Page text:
Property, and in particular private property, is an essential feature of modern societies. The institution of private property shapes today’s society, economy, and culture. From a liberal perspective, private property is perceived as guaranteeing individual freedom and economic prosperity, while according to critical approaches, private property also contributes to social inequalities and diffusion of responsibility. However, the ongoing commodification of commons and public goods as well as new dynamics in the knowledge and bioeconomy (e.g. the open access to digital goods) have repeatedly led to conflicts over (private) property. Whether it is over the privatization of public housing, the appropriation and commercial use of personal data, or the unequal distribution of wealth, various conflicts are waged today that characterize modern societies. Property orders with both formal and informal elements such like codified law, but also customs, traditions or cultural values are important frames for understanding conflicts over property. In this context, diverging social logics and dynamics emerge especially when property conflicts are publicly and politically debated: For example, in recent conflicts, different social actors have contested the distribution of rents (“Expropriate Deutsche Wohnen & Co” campaign in Berlin), the role of strategic infrastructure (debate over Chinese investment in European port infrastructure) or the damages caused by climate change (lawsuits against the German transnational energy company RWE). In other contexts, property conflicts are not articulated as political conflicts and remain concealed such as in the case of gendered wealth inequality or issues around generativity.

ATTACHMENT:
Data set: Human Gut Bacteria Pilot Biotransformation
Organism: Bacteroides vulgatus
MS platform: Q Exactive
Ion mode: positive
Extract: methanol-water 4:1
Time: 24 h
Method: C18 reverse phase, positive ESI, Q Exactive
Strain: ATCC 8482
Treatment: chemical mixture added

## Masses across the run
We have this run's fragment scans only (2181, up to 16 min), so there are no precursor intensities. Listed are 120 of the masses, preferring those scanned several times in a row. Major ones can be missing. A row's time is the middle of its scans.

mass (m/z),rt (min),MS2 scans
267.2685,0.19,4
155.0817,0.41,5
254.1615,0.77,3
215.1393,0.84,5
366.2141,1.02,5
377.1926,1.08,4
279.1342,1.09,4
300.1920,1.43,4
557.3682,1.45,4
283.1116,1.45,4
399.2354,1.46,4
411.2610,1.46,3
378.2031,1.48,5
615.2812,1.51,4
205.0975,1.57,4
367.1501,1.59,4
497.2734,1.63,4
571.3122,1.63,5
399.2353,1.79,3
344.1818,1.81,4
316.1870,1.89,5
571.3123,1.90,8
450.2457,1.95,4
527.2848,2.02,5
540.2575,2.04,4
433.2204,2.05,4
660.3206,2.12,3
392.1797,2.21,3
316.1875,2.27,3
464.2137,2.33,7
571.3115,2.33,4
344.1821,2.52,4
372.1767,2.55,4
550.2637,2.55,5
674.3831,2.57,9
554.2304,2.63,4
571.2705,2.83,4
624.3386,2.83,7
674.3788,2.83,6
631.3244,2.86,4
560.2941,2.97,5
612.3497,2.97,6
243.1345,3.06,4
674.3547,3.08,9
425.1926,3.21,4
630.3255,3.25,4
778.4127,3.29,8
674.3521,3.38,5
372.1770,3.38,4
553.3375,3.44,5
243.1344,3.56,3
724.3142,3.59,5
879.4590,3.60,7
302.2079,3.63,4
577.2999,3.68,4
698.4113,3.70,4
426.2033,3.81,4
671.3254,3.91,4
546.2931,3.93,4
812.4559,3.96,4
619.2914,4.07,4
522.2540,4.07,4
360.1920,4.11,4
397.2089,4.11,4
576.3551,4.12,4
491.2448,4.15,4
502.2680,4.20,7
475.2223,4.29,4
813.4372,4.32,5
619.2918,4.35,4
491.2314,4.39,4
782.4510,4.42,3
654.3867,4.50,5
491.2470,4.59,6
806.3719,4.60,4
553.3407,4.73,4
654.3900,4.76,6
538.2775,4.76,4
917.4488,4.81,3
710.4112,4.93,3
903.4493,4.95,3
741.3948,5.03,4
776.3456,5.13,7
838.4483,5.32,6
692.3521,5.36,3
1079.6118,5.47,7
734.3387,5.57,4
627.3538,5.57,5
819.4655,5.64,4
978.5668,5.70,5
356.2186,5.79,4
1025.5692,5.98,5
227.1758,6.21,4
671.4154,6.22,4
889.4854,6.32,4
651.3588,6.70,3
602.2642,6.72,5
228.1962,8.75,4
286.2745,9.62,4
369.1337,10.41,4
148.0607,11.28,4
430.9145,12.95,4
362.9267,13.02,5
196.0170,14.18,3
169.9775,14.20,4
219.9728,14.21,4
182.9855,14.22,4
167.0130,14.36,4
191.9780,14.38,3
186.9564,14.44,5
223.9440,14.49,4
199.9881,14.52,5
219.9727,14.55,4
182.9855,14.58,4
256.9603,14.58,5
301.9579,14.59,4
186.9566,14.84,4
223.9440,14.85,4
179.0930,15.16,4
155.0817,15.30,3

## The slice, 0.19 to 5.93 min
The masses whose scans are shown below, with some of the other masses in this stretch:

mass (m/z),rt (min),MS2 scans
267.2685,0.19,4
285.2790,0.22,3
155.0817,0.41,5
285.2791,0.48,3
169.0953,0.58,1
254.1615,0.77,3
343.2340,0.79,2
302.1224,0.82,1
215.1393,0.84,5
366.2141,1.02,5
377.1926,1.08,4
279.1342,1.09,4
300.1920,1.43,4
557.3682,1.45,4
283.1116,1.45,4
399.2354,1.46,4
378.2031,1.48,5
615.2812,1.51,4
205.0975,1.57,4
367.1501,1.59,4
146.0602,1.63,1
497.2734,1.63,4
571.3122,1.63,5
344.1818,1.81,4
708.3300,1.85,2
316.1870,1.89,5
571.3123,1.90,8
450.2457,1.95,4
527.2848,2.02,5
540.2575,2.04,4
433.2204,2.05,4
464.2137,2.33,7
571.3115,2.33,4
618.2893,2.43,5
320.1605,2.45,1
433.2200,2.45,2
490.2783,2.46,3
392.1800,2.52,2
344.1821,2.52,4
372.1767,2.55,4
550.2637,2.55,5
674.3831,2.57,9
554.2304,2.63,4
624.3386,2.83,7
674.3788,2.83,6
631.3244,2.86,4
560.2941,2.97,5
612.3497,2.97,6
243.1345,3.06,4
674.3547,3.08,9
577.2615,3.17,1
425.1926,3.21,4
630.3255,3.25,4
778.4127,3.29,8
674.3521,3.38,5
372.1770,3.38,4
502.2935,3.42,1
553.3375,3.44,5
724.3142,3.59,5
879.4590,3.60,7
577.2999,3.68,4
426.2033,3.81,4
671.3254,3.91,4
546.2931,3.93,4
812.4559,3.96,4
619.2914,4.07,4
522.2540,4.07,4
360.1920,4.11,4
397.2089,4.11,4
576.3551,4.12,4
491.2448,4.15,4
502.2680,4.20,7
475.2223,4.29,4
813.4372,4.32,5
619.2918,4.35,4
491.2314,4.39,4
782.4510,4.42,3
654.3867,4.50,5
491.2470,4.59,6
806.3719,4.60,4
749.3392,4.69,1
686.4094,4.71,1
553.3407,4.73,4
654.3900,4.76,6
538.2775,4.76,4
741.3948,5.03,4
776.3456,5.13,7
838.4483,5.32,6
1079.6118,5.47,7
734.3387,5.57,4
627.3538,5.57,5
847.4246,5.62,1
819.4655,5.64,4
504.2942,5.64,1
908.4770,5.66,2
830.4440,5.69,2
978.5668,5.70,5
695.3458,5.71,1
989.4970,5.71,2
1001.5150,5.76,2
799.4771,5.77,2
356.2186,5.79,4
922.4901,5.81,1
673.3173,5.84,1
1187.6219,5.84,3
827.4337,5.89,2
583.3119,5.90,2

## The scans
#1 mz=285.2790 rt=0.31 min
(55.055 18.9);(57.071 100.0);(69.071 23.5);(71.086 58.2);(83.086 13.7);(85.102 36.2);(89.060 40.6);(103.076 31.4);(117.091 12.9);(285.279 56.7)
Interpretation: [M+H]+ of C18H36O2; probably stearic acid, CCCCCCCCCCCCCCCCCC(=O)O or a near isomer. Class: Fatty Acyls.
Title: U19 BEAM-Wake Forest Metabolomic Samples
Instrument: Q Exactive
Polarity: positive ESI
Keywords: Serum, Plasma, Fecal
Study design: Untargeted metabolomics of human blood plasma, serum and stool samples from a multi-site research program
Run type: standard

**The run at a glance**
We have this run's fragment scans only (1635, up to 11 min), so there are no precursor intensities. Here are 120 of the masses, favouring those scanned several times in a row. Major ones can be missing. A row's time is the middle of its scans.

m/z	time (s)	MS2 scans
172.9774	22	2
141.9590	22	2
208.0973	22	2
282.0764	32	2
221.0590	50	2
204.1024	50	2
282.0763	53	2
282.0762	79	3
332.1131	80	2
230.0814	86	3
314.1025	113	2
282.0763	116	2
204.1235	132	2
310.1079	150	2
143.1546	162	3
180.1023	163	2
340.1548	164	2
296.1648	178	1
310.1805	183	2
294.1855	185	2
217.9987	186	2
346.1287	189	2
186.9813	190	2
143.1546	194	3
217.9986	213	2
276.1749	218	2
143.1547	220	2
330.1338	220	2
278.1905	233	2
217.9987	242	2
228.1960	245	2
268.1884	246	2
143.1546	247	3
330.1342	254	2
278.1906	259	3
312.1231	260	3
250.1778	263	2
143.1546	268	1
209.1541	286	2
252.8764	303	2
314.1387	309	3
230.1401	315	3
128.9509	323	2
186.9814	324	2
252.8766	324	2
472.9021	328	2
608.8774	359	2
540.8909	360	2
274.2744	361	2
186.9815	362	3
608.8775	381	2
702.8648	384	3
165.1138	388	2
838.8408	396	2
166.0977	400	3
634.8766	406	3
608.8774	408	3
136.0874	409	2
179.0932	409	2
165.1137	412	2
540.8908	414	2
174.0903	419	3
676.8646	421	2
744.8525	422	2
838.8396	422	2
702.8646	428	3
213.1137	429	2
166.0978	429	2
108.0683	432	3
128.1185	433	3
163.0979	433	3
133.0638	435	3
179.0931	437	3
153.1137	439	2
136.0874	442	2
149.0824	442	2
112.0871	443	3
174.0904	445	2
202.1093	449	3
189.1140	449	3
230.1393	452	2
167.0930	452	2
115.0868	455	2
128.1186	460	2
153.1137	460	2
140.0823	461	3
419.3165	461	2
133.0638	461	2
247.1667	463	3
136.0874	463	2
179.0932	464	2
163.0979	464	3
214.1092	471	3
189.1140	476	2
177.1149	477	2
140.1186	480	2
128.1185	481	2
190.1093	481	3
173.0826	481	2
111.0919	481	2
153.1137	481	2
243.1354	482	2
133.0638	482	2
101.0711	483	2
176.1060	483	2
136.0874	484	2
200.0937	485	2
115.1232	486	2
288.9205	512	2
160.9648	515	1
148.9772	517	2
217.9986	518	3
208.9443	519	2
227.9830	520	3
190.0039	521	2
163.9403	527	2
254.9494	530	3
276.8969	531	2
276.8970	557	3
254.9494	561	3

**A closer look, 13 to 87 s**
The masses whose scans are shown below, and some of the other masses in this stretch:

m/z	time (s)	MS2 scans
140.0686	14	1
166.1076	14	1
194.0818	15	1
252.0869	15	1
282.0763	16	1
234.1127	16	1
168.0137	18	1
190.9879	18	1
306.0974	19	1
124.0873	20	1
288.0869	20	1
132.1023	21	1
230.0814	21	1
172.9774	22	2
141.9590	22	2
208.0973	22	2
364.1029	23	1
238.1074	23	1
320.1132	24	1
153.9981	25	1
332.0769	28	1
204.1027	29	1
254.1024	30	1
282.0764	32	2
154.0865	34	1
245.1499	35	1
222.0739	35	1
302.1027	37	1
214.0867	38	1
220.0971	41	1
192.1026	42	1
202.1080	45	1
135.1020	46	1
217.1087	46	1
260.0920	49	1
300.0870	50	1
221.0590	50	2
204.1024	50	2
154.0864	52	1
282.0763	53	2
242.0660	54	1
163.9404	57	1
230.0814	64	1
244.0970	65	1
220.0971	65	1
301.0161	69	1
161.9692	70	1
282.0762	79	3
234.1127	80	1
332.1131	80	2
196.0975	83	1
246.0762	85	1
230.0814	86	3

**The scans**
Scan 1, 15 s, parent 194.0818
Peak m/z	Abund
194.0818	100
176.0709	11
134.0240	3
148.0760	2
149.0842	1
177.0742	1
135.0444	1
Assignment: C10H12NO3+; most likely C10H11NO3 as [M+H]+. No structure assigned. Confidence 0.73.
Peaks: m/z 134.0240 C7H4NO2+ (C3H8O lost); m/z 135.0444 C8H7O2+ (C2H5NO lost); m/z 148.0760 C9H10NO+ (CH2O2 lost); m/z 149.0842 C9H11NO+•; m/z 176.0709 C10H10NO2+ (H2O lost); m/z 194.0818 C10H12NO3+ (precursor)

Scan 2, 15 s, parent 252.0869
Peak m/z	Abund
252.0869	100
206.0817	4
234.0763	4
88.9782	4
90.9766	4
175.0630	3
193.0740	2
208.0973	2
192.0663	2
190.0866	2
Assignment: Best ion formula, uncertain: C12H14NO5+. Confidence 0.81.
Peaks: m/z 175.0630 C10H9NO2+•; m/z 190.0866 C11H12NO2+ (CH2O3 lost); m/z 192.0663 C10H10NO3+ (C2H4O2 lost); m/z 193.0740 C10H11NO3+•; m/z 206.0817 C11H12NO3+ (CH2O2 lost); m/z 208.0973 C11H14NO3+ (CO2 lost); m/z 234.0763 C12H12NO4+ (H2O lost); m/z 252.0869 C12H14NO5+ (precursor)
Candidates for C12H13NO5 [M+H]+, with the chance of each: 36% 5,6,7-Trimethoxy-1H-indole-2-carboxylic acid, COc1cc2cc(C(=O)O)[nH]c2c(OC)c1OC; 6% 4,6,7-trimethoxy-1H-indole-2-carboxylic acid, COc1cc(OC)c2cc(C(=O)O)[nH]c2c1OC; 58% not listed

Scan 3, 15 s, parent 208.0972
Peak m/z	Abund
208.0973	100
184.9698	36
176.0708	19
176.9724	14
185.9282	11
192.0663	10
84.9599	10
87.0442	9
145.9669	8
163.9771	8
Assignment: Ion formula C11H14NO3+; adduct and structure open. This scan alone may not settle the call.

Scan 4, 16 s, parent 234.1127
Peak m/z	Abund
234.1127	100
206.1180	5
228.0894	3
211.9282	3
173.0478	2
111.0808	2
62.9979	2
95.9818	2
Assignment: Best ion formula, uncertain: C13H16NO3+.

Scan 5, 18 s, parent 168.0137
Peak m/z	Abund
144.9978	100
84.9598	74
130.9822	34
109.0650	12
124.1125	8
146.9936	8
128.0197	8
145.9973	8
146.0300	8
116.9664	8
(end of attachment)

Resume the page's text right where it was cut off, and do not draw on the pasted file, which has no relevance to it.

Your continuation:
The planned conference will explore how conflicts over property develop by analyzing property orders, central social actors, claims, and dynamics. It aims to bring together scholars from different disciplinary backgrounds and countries to evaluate the current state of conflicts over property. The conference is organized by the Collaborative Research Center 294 “Structural Change of Property” at the University of Erfurt and the Friedrich Schiller University Jena and is funded by the German Research Foundation.